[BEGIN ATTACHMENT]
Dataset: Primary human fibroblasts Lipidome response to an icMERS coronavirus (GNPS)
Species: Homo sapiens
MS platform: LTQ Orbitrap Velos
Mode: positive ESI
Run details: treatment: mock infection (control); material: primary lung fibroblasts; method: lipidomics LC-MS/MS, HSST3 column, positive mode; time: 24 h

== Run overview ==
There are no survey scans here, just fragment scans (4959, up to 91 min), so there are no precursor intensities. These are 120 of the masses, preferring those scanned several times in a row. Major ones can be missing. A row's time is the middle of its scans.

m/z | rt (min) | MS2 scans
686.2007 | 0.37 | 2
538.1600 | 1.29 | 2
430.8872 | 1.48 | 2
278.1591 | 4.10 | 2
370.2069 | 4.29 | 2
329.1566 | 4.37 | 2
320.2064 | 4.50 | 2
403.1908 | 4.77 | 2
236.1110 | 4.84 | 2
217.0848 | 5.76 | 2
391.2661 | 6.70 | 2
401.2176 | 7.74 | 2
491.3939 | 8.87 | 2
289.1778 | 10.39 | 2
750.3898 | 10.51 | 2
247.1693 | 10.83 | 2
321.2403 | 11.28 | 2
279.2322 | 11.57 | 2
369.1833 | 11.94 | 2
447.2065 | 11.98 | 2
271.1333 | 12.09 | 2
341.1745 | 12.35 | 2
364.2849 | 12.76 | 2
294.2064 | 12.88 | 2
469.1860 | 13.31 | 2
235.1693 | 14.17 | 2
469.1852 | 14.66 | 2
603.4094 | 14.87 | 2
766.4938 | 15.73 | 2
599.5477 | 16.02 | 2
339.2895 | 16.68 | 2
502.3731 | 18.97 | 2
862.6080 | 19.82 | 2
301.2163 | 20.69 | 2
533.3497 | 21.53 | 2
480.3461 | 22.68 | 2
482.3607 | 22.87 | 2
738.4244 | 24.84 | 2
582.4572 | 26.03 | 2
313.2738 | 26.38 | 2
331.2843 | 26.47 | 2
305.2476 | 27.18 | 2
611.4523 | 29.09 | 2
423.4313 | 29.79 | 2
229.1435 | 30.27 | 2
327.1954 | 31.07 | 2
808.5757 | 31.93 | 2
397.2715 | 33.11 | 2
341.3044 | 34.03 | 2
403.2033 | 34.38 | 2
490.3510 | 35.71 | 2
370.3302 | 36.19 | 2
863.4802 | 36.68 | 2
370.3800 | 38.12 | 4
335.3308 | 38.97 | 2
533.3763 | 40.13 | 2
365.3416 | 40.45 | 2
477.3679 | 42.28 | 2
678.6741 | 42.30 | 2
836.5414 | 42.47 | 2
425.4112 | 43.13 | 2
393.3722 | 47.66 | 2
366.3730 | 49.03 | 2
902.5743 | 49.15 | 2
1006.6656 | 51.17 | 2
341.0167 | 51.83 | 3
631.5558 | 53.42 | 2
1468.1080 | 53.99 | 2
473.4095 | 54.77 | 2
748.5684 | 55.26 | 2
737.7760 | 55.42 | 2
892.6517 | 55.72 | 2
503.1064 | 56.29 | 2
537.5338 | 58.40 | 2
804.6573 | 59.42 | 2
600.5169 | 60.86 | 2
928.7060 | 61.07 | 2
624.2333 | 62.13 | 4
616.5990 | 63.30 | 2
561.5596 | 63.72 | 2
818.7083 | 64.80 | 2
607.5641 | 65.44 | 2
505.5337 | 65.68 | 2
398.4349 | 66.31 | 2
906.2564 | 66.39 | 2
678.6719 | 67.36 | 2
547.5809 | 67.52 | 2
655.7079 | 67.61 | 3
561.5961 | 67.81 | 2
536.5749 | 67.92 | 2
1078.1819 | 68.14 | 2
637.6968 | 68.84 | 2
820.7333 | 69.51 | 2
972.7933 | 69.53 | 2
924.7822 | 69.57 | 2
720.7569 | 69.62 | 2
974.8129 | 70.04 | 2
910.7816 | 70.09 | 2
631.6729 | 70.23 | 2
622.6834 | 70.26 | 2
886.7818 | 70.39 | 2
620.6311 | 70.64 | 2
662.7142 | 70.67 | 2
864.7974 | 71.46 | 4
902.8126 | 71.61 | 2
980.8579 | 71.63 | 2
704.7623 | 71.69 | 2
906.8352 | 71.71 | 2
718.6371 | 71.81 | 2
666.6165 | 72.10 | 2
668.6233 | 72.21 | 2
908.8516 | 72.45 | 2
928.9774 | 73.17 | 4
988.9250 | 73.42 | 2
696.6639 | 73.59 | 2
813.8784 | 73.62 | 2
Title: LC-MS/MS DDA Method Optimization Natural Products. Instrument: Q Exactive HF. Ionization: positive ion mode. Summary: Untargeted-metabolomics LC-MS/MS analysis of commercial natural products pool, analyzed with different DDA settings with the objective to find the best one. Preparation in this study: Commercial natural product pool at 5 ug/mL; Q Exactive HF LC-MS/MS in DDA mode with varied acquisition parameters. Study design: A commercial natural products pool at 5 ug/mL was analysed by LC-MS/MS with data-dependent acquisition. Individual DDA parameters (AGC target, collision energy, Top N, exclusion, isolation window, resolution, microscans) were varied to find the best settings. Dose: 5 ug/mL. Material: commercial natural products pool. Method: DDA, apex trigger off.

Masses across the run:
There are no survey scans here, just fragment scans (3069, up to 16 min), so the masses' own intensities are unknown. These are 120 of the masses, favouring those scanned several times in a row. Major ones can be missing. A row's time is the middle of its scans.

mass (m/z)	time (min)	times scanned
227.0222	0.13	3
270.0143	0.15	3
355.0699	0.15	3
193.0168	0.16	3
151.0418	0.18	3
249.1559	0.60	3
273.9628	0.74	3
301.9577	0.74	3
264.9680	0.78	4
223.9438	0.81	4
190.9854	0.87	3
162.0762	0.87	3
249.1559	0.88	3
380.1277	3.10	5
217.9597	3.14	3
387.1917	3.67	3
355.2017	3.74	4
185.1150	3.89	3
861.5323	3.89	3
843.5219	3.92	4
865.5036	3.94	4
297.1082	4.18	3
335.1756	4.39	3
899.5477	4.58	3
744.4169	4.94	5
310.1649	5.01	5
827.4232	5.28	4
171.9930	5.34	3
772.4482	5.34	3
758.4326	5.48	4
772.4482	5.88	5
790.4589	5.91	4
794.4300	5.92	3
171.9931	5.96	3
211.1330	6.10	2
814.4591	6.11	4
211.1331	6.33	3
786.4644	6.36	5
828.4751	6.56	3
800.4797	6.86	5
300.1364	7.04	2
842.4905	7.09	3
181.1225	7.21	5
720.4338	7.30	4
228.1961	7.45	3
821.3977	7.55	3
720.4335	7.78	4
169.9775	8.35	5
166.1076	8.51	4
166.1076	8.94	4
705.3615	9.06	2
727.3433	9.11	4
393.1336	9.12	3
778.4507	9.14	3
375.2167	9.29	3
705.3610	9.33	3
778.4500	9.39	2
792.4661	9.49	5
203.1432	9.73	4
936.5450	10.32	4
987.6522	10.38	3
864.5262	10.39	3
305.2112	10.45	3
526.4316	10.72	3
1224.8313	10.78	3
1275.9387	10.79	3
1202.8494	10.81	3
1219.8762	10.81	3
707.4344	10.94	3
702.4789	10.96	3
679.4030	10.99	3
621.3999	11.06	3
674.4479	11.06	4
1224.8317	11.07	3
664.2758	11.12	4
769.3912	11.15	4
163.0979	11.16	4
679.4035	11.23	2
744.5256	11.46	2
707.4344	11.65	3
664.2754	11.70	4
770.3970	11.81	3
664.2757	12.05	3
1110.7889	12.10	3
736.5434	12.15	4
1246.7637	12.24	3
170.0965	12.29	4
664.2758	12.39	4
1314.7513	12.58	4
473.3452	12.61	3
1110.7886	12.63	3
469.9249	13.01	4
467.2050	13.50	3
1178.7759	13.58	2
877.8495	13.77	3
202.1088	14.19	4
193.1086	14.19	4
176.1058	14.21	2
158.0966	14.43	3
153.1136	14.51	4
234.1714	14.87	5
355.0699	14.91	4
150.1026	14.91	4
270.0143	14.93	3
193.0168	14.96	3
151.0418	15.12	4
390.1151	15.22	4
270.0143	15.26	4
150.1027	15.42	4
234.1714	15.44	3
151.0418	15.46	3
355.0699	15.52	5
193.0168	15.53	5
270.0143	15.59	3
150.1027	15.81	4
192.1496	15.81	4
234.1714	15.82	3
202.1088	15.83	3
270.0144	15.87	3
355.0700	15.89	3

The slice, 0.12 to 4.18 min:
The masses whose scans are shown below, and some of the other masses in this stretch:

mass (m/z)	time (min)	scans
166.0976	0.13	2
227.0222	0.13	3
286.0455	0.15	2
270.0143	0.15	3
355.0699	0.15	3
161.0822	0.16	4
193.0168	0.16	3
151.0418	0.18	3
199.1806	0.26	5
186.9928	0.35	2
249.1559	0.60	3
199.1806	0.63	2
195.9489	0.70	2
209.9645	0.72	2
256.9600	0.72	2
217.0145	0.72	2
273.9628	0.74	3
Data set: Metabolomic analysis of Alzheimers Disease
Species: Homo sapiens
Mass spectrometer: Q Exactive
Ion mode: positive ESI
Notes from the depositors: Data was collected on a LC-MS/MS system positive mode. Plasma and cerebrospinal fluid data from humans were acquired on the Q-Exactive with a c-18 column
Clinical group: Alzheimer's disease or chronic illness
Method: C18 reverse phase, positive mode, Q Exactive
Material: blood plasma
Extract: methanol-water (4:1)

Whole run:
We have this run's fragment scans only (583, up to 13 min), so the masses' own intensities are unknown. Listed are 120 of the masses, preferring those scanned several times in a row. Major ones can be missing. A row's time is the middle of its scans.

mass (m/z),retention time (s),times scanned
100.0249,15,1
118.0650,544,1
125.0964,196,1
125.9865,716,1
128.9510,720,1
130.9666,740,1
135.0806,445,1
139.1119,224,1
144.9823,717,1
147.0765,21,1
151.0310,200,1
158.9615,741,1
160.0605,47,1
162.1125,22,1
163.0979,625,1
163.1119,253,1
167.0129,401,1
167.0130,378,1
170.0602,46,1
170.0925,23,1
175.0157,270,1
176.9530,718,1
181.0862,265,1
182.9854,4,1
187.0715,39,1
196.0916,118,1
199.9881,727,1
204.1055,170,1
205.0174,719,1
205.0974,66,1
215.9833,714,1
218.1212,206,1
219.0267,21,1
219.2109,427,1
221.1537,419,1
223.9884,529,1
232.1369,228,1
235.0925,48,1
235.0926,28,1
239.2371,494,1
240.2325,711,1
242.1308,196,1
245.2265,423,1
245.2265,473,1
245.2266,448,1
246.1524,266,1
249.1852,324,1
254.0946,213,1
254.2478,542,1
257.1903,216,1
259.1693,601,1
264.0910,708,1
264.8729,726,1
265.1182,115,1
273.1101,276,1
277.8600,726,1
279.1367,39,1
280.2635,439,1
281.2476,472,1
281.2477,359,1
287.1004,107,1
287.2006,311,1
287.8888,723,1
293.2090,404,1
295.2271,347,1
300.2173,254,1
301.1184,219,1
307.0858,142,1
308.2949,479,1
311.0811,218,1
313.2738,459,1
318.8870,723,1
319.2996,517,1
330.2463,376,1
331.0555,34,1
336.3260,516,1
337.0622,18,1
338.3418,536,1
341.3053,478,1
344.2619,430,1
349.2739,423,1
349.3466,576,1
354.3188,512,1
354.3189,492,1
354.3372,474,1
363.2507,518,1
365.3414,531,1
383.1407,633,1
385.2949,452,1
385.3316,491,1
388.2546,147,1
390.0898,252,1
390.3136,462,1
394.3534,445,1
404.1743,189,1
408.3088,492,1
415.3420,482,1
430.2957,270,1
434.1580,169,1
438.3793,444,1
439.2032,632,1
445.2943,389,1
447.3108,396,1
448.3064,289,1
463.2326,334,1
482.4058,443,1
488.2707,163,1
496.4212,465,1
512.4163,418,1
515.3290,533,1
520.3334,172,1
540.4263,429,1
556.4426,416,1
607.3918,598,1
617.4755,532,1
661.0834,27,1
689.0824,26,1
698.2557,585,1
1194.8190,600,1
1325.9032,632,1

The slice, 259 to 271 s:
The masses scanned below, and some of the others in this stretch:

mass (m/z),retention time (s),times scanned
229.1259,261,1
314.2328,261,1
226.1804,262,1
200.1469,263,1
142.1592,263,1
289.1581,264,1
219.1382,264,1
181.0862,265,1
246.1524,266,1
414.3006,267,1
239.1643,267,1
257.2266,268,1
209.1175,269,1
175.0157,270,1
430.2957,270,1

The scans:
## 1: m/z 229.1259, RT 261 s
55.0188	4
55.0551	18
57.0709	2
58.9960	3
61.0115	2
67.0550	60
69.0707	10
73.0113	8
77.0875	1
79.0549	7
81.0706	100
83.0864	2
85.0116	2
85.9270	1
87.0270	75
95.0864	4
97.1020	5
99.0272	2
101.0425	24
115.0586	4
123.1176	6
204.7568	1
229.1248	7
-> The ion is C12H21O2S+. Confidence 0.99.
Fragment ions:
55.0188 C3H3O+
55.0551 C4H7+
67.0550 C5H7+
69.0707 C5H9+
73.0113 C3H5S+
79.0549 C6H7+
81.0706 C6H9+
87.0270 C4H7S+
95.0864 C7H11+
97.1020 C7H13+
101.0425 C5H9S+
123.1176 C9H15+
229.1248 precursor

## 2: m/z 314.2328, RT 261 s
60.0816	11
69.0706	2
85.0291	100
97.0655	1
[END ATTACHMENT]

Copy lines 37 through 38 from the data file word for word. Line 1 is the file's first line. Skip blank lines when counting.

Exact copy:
766.4938 | 15.73 | 2
599.5477 | 16.02 | 2